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Farfalle are a type of pasta. Commonly known as "bow-tie pasta", the name is derived from the Italian word farfalla (butterfly). The "e" at the end of the word is the Italian feminine plural ending, making the meaning of the word "butterflies".

Farfalle date back to the 16th century in Lombardy and Emilia-Romagna in Northern Italy.



Farfalle come in several sizes, but have a distinctive bow tie shape. Usually, the farfalle are formed from a rectangle or oval of pasta with two sides trimmed in a ruffled edge, and the center pinched together to make the unusual shape of the pasta. They are sometimes ridged, known as farfalle rigate. Different varieties are available: plain, tomato, and spinach. These are often sold together in a mix, recalling the colors of the flag of Italy.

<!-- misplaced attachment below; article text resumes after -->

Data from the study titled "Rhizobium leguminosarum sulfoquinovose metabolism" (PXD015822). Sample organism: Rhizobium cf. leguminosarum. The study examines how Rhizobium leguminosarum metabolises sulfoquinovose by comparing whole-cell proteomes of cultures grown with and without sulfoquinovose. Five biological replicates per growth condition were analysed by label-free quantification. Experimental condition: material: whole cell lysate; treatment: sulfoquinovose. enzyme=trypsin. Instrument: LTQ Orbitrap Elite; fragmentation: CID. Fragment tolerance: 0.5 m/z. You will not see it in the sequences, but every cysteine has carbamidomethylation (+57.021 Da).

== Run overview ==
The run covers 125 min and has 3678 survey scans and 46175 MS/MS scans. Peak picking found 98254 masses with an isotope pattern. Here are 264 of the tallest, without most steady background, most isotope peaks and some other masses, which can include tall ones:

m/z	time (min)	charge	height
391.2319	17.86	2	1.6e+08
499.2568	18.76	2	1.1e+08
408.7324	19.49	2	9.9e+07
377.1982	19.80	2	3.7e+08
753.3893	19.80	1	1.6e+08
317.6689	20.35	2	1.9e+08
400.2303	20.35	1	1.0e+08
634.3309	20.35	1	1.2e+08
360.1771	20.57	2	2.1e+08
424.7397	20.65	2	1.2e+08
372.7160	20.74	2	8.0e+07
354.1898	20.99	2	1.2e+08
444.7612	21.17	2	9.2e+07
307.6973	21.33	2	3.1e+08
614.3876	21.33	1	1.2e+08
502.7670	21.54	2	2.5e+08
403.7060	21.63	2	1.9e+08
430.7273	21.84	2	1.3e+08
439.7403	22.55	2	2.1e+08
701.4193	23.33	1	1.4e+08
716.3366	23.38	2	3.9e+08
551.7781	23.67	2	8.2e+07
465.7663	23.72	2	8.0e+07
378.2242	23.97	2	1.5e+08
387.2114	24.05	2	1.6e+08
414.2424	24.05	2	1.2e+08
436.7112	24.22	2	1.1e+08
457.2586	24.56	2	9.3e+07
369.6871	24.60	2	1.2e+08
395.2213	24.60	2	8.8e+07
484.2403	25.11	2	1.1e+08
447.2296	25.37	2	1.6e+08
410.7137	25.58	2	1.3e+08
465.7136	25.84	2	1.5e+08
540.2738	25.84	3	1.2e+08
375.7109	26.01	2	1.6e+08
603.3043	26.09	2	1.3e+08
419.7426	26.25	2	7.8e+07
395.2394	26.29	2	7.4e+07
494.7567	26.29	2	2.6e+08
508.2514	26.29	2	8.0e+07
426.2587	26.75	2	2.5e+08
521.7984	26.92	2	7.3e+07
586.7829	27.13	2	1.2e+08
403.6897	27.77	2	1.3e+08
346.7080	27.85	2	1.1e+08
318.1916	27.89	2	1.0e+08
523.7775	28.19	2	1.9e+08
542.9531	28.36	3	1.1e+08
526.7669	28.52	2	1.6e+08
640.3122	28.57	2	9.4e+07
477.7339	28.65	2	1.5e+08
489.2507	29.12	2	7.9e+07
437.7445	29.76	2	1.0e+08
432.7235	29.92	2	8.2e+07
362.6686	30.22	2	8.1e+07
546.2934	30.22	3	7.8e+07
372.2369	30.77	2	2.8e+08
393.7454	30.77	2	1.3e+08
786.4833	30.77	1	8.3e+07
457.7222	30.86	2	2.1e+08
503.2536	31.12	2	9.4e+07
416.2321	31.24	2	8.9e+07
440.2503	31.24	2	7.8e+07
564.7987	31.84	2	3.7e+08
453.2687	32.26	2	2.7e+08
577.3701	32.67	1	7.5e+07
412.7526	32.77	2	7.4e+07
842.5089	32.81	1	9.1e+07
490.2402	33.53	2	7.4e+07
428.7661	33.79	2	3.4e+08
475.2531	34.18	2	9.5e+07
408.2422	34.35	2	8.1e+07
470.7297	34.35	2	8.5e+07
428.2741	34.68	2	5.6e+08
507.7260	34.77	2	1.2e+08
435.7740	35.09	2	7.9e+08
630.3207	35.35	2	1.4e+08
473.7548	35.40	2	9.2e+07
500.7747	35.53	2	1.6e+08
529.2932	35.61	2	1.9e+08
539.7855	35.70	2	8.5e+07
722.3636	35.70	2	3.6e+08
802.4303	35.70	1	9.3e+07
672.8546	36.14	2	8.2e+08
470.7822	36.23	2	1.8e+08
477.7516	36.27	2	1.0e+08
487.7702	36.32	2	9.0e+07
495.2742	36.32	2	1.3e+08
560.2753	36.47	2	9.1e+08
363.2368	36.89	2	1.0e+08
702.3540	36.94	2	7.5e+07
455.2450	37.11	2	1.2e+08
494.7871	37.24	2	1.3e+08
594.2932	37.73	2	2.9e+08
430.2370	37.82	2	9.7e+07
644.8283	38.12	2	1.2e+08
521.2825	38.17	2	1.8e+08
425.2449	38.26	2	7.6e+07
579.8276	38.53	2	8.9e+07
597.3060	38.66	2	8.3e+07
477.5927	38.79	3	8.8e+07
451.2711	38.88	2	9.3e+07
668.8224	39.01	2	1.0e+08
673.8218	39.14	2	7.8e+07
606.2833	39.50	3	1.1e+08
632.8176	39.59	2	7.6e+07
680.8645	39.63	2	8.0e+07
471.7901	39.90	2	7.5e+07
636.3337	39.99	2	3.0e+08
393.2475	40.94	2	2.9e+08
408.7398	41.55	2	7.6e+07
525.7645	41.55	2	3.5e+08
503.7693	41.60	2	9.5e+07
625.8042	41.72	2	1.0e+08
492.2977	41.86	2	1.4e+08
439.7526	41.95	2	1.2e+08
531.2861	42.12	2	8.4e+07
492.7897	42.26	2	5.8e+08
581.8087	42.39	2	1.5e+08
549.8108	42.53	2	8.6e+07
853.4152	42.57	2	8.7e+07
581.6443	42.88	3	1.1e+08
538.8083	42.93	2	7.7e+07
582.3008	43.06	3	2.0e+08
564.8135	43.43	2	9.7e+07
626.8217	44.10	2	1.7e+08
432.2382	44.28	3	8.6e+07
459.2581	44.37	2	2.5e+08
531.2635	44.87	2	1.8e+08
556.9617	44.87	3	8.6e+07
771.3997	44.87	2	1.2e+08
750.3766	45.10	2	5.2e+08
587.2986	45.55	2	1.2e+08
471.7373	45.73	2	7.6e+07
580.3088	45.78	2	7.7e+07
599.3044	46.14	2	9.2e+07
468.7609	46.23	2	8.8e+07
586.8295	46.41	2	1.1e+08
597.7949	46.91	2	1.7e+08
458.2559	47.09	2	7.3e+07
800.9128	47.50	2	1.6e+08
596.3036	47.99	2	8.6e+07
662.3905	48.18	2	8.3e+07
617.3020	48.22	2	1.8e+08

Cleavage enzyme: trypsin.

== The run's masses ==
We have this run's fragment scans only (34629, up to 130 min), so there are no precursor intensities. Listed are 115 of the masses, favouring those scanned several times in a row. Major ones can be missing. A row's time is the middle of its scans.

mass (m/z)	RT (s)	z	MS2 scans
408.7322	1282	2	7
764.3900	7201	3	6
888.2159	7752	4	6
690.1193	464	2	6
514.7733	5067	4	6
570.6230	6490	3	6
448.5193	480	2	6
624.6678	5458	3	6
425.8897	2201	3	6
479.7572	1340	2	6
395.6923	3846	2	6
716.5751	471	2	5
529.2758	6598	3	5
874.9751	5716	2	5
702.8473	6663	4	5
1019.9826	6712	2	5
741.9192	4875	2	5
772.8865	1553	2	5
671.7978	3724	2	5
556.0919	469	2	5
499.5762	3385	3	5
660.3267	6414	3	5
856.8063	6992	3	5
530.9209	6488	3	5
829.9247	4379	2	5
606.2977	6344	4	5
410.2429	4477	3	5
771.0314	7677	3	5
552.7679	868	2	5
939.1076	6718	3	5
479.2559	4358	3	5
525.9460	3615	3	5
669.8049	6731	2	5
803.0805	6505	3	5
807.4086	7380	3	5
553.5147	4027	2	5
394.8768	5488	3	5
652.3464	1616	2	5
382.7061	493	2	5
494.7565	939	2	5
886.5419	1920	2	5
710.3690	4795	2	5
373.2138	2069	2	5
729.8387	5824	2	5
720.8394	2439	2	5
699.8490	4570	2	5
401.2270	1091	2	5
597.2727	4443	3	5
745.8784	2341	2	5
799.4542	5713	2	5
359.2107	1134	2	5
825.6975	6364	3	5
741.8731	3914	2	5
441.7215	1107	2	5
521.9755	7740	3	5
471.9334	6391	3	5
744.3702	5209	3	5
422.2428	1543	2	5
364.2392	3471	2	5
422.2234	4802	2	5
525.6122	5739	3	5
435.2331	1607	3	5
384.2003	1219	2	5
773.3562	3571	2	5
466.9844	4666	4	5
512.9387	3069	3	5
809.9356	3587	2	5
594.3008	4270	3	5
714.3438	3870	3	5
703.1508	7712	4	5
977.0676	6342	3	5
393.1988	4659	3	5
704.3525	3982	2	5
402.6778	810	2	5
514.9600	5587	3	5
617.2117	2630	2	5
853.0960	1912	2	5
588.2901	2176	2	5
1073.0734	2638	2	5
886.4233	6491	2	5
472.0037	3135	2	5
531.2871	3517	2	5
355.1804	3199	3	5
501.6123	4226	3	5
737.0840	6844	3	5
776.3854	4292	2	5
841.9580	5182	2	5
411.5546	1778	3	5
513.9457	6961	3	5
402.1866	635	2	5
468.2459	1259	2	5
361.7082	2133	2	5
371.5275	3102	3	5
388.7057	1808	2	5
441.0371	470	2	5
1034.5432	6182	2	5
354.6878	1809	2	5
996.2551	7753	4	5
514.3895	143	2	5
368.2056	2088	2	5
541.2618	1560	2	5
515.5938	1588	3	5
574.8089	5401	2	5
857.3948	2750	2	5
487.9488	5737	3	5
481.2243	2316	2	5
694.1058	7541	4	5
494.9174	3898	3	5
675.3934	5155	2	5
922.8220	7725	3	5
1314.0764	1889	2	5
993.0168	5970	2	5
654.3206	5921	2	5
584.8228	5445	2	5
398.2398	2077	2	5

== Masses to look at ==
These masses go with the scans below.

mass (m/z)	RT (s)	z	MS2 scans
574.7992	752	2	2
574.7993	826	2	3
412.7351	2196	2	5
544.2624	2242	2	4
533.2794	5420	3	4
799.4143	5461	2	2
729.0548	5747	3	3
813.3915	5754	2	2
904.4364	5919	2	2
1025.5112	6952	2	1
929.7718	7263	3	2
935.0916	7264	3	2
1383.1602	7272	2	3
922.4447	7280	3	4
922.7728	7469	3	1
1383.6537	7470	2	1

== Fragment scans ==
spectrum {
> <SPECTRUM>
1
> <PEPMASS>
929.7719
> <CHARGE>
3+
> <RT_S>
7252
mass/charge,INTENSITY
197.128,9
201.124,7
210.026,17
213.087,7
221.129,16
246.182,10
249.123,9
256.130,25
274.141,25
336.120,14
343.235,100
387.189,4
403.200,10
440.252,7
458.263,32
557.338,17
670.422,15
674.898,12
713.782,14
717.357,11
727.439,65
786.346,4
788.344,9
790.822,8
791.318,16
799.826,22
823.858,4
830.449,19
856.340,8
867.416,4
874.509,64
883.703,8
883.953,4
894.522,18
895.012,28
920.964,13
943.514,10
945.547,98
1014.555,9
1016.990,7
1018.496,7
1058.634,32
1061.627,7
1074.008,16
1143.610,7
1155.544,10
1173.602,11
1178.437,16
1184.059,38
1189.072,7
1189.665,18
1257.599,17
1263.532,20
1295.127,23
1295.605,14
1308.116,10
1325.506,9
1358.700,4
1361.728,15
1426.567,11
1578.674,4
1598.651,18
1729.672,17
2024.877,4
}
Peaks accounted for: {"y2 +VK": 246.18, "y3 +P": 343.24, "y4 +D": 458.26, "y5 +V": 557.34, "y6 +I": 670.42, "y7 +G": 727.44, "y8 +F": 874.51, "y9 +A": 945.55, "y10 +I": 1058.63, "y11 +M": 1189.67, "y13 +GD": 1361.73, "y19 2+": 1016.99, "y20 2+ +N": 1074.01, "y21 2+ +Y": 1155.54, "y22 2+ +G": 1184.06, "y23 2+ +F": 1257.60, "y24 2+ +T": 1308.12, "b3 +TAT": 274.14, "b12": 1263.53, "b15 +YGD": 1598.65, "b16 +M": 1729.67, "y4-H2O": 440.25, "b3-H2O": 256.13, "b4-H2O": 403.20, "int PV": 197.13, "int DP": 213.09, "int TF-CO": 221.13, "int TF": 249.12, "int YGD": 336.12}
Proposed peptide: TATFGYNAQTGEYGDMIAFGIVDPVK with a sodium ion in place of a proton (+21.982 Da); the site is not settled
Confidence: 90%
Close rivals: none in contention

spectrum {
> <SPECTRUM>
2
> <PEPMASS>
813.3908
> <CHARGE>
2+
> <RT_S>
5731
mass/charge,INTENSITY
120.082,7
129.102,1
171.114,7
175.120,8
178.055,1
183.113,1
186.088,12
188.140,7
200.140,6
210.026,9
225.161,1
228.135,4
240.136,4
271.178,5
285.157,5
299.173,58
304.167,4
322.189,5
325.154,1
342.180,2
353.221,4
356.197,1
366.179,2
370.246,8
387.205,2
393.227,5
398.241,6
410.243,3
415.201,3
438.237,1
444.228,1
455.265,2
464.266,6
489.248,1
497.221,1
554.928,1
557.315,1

Though usable with most sauces, farfalle are best suited to cream and tomato dishes.

In addition to plain and whole wheat varieties, as with any pasta, other colours can be made by mixing other ingredients into the dough, which also affects the flavour; for example, beetroot for red, spinach for green and cuttlefish ink for black.

A larger variation of farfalle is known as farfallone, while there is a miniature version called farfalline. In Modena, farfalle are known as strichetti.
Farfalle are not related to the similar-sounding farfel, a kind of egg-barley pasta in Jewish cuisine.

Recipe using Farfalle see Here, Here and Here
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